Just as President Obama concluded a landmark speech on reforming health care in Chicago on Monday morning, Sen. Maria Cantwell (D-Wash.) stepped into Spokane’s city council chambers for a “listening session” on health care, with doctors and health insurance providers from around the area.
The frustration in the nearly full chamber was palpable throughout the 90-minute session, as Cantwell heard from Providence’s Dr. Andrew Agwunobi and Group Health’s Dr. Bradley Pope, among others, on the state of the broken system. The senator, who has introduced three different health bills in the Senate this month, even drew an outburst of applause when she suggested building a four-year medical school in Spokane.
Afterward, Cantwell sat down with The Inlander to discuss what’s broken, how to fix it and why fewer doctors should become plastic surgeons.
Inlander: You use Washington as a model for effective, efficient health care. What’s working here, and what needs work?
Cantwell: We are a very integrated delivery system, and we focus on delivering quality prevention, wellness, we focus on getting primary care — all these things that really identify what’s wrong with somebody’s health and gets them on a right track for a better outcome. And we’re so efficient at it that Medicare actually pays us less money. What’s wrong about that is that it actually rewards less efficient states in other parts of the country.
We think that’s what’s wrong with the system. If you reward bad delivery systems, and you reward just fee-for-service — that is, the more you order, the more you get paid — you’re not really focusing on what’s good for the patient. And so that’s what’s broken about the system.
So our system is much more focused on the outcome, and we’ve had better outcomes. So, when you look at this and say, jeez, if everybody would deliver care like we do in the Northwest, we’d save billions of dollars nationally. And that would give us the money to do the other things — which is, get more primary care physicians, get a system that covers more people.
So how do you grow the number of primary care docs?
Well, you have to [create incentives for] people to become primary care physicians. The people who are going into medical school now, there’s more incentive to go into specialty care because they’re going to make money. We need to change the formula that basically says you’re going to give more money to primary care physicians.
But we also need to put the dollars on the table for training and education. We need to train more people in primary care, and I think having a four-year institution in Spokane would help [the] whole Inland Northwest educate more physicians.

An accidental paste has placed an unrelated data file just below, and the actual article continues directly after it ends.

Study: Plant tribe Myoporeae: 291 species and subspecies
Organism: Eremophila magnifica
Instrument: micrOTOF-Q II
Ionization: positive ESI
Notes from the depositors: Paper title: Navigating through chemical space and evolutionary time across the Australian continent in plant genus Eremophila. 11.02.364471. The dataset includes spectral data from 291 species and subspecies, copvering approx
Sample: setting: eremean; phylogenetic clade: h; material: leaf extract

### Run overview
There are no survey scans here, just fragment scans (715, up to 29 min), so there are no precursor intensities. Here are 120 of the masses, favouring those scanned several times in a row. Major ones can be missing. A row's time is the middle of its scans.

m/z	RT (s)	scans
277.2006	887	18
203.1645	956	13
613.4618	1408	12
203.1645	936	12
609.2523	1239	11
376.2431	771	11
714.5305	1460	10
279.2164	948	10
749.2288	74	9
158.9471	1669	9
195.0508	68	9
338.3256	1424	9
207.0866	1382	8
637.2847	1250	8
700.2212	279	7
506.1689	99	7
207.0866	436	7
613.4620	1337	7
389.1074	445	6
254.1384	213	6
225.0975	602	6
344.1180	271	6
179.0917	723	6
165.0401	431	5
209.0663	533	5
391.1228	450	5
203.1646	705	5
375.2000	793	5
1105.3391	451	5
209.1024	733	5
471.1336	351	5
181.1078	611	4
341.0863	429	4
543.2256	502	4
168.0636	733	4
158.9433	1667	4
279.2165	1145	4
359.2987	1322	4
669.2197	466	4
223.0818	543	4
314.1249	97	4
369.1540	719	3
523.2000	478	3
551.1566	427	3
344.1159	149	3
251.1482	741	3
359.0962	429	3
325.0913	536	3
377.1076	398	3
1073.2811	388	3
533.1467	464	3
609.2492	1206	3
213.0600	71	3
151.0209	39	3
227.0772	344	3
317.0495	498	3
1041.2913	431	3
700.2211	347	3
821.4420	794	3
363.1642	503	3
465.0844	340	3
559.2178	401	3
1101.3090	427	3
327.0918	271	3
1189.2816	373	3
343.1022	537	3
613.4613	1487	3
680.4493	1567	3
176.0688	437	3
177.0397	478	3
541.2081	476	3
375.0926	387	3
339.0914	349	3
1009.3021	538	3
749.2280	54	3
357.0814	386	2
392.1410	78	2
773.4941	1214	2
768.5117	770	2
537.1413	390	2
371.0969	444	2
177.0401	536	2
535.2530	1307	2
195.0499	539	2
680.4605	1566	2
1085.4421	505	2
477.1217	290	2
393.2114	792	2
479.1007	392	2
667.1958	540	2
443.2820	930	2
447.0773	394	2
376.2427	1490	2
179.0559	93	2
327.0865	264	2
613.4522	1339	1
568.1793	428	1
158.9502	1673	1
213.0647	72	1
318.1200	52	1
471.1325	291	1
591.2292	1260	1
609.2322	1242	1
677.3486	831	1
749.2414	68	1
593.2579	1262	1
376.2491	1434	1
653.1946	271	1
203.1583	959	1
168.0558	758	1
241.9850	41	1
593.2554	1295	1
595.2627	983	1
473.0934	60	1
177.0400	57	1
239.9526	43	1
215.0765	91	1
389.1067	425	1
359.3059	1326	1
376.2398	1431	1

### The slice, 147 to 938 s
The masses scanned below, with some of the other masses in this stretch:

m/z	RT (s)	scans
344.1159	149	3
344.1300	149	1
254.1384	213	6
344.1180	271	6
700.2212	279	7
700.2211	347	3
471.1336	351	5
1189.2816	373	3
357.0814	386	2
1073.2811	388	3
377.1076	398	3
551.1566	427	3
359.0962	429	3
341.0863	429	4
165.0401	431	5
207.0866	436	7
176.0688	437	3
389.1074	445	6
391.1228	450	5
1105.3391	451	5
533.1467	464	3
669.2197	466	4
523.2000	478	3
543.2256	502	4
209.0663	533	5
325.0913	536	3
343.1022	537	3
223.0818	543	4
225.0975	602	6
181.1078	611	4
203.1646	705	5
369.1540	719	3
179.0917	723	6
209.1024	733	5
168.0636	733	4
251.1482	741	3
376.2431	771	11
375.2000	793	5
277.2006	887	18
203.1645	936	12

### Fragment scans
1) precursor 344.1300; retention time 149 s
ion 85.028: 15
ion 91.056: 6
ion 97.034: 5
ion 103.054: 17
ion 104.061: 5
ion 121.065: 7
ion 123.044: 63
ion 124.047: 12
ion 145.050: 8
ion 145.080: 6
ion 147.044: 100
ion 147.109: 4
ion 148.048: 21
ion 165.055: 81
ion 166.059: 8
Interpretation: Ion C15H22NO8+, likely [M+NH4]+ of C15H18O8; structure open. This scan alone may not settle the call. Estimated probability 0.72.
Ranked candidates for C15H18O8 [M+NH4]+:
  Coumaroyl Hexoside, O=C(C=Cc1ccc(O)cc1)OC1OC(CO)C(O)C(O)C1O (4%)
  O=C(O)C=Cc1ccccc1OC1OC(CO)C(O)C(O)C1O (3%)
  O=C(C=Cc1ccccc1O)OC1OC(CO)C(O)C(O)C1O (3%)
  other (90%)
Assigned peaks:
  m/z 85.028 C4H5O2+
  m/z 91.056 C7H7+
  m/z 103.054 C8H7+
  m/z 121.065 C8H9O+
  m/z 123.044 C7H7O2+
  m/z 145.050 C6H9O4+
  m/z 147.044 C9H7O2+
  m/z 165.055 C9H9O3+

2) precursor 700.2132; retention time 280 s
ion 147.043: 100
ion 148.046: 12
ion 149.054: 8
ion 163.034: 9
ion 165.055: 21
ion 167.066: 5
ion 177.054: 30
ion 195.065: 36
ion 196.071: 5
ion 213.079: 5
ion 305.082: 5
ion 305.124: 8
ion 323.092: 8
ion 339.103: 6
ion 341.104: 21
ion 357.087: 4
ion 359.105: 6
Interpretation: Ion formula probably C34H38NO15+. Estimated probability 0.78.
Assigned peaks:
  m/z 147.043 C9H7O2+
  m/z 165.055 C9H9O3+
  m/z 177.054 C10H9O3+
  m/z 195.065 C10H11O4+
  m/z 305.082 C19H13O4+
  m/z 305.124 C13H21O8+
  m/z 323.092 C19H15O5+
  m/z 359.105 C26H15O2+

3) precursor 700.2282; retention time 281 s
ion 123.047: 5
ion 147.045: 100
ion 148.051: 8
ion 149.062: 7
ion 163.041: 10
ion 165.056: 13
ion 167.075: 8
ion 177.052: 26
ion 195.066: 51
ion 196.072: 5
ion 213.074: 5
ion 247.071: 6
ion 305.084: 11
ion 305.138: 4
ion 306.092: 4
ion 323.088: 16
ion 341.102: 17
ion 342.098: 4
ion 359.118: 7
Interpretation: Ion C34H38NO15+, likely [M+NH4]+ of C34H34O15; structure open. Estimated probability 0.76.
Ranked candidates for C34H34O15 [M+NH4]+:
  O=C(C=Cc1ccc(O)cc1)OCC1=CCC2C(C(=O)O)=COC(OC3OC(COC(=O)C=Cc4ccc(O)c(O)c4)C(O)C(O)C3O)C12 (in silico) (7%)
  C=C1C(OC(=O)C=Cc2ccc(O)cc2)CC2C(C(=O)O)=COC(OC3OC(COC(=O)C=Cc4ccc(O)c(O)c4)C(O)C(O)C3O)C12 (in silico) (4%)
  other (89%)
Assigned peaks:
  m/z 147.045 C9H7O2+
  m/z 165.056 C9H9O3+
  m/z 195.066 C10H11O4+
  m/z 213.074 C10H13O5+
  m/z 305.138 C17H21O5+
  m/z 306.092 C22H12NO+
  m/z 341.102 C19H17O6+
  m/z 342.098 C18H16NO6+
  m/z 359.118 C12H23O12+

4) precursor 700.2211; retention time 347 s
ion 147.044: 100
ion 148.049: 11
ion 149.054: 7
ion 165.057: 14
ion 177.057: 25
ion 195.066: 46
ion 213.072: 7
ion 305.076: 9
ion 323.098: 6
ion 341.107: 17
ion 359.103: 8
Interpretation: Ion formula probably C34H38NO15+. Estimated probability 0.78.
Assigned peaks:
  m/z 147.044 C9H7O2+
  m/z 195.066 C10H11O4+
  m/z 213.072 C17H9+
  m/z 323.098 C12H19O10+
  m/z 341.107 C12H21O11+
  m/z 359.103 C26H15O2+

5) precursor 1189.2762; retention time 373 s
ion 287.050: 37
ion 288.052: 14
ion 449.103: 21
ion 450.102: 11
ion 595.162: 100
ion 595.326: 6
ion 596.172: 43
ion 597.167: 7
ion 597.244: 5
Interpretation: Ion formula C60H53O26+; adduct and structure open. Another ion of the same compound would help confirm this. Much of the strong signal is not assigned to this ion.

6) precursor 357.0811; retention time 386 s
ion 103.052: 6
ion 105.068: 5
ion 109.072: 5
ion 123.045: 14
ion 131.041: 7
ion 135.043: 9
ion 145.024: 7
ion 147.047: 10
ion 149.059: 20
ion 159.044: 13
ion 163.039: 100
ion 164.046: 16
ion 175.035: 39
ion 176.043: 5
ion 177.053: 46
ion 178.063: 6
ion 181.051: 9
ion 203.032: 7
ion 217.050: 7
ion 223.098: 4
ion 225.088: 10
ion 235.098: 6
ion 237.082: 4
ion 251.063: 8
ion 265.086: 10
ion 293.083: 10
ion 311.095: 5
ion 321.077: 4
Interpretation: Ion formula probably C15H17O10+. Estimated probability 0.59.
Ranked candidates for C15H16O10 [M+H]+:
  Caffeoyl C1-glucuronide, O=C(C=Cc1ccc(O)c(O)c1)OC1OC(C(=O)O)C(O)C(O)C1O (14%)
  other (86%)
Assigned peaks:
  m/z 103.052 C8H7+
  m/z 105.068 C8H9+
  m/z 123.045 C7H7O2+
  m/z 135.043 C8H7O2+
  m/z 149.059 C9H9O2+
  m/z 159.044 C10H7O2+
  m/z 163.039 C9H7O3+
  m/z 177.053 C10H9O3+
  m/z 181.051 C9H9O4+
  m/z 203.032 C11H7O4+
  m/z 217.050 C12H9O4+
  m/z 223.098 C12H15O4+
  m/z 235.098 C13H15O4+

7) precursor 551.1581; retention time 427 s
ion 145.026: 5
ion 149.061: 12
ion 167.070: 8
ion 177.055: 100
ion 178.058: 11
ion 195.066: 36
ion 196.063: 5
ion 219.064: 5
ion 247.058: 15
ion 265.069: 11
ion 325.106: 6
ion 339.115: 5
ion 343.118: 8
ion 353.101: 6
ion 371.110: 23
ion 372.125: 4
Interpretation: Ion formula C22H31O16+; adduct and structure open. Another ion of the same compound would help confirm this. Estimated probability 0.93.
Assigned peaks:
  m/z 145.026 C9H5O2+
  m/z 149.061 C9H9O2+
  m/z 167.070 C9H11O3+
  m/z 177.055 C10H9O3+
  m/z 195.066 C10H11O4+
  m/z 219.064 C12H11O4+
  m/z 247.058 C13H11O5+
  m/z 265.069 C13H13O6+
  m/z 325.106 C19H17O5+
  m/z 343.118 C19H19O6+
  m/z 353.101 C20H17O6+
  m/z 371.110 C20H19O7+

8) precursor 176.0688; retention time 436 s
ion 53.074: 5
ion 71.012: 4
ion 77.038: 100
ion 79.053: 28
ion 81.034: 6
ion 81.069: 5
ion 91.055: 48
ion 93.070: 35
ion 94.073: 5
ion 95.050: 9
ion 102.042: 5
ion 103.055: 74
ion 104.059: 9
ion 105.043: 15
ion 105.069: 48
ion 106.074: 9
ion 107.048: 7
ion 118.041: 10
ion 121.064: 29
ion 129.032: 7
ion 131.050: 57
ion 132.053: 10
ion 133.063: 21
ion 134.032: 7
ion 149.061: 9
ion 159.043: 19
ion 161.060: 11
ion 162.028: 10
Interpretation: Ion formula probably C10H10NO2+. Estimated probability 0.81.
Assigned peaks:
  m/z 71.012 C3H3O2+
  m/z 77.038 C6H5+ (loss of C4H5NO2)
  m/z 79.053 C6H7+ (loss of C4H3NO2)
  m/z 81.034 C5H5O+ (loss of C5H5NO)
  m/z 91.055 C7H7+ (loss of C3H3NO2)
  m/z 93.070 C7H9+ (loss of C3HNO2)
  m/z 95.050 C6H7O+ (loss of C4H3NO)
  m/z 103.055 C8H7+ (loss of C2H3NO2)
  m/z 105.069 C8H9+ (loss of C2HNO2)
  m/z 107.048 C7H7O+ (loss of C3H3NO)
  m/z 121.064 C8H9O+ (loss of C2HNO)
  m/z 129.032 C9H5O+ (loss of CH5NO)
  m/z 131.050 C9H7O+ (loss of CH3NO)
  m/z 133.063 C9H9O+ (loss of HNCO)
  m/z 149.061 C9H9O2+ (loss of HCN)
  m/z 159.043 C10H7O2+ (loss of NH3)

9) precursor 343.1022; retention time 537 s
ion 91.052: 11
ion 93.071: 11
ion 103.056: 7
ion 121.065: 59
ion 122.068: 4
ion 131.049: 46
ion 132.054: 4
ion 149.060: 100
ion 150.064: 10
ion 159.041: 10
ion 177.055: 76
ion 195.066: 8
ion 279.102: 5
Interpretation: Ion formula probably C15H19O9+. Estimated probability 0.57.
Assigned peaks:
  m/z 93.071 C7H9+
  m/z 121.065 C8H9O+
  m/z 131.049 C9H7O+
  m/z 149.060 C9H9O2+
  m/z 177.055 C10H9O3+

This was a listening session. So what did you hear in Spokane that interested you?
I was really trying to get at this equation of how to convince my colleagues, who come from these states where there’s more expense. How do you convince them [that what they’re doing is less efficient], as opposed to thinking, ‘Well, we just have sicker people in our state — we have a different population, so they cost more’?
So I was really interested in that cultural issue that Mr. Pope from Group Health brought up. He basically said, ‘We in the Northwest don’t think of the specialty care right away.’ Maybe we are more holistic in our approach. That is what the experts are saying — nationwide — will really help our health care system.
If you start with good primary care — if you go from specialist to specialist, they’re going to miss things about you. They’re not really going to understand. And all they’re going to look at is: ‘Let’s do that heart test’ or ‘Let’s do that brain scan.’ One panel we had back in D.C., they had a patient who went to all these specialists and they ended up missing this eye infection the patient had, because they’re just a brain specialist.
President Obama just spoke on this subject this morning. What did you hear in his speech?
I’m excited. I was a little late getting here because I wanted to hear what he had to say. [Laughs] I thought he did a good job of explaining some of these principles — that you have to reform the system before you build something new. I hope he’s willing to lend support to that effort. I thought he did a good job of talking to the American Medical Association, saying, ‘We want you to do what you do best, which is deliver health care.’ As opposed to having you be the paperwork person. I think he talked a lot about prevention and wellness and reform of the system as a key component.
How does what you’re doing relate to the president’s plans?
I think it’ll dovetail in many areas, but I think where I may differ from some of my colleagues is that I don’t want to support a new system if it doesn’t fix what’s wrong with this one. If you just put more health care on top of this without fixing how inefficient this current system is, then you’re going to have a problem. So I’m for making these changes nationwide. Now. As soon as possible. Start making these incentive changes to incent wellness, to incent primary care, to incent outcome as opposed to volume, and make that kind of change right now. And that’ll give us the cost savings we need to get universal coverage.
Is there a desire in the Senate to tackle this?
I think that there [is]. What I like about what the president said today is: ‘We should do these reforms, no matter what.’ I have said the same thing. We’re getting penalized here in the Northwest. People don’t want to come practice here, because they can go make more money somewhere else. And he brought up that example as well. And he said we have to fix that, no matter what we do to the health care system.
I’m hoping that at a minimum we will pass a health care bill that reforms the existing system. I hope he meant that he would push for that. That would be great for us in the Northwest.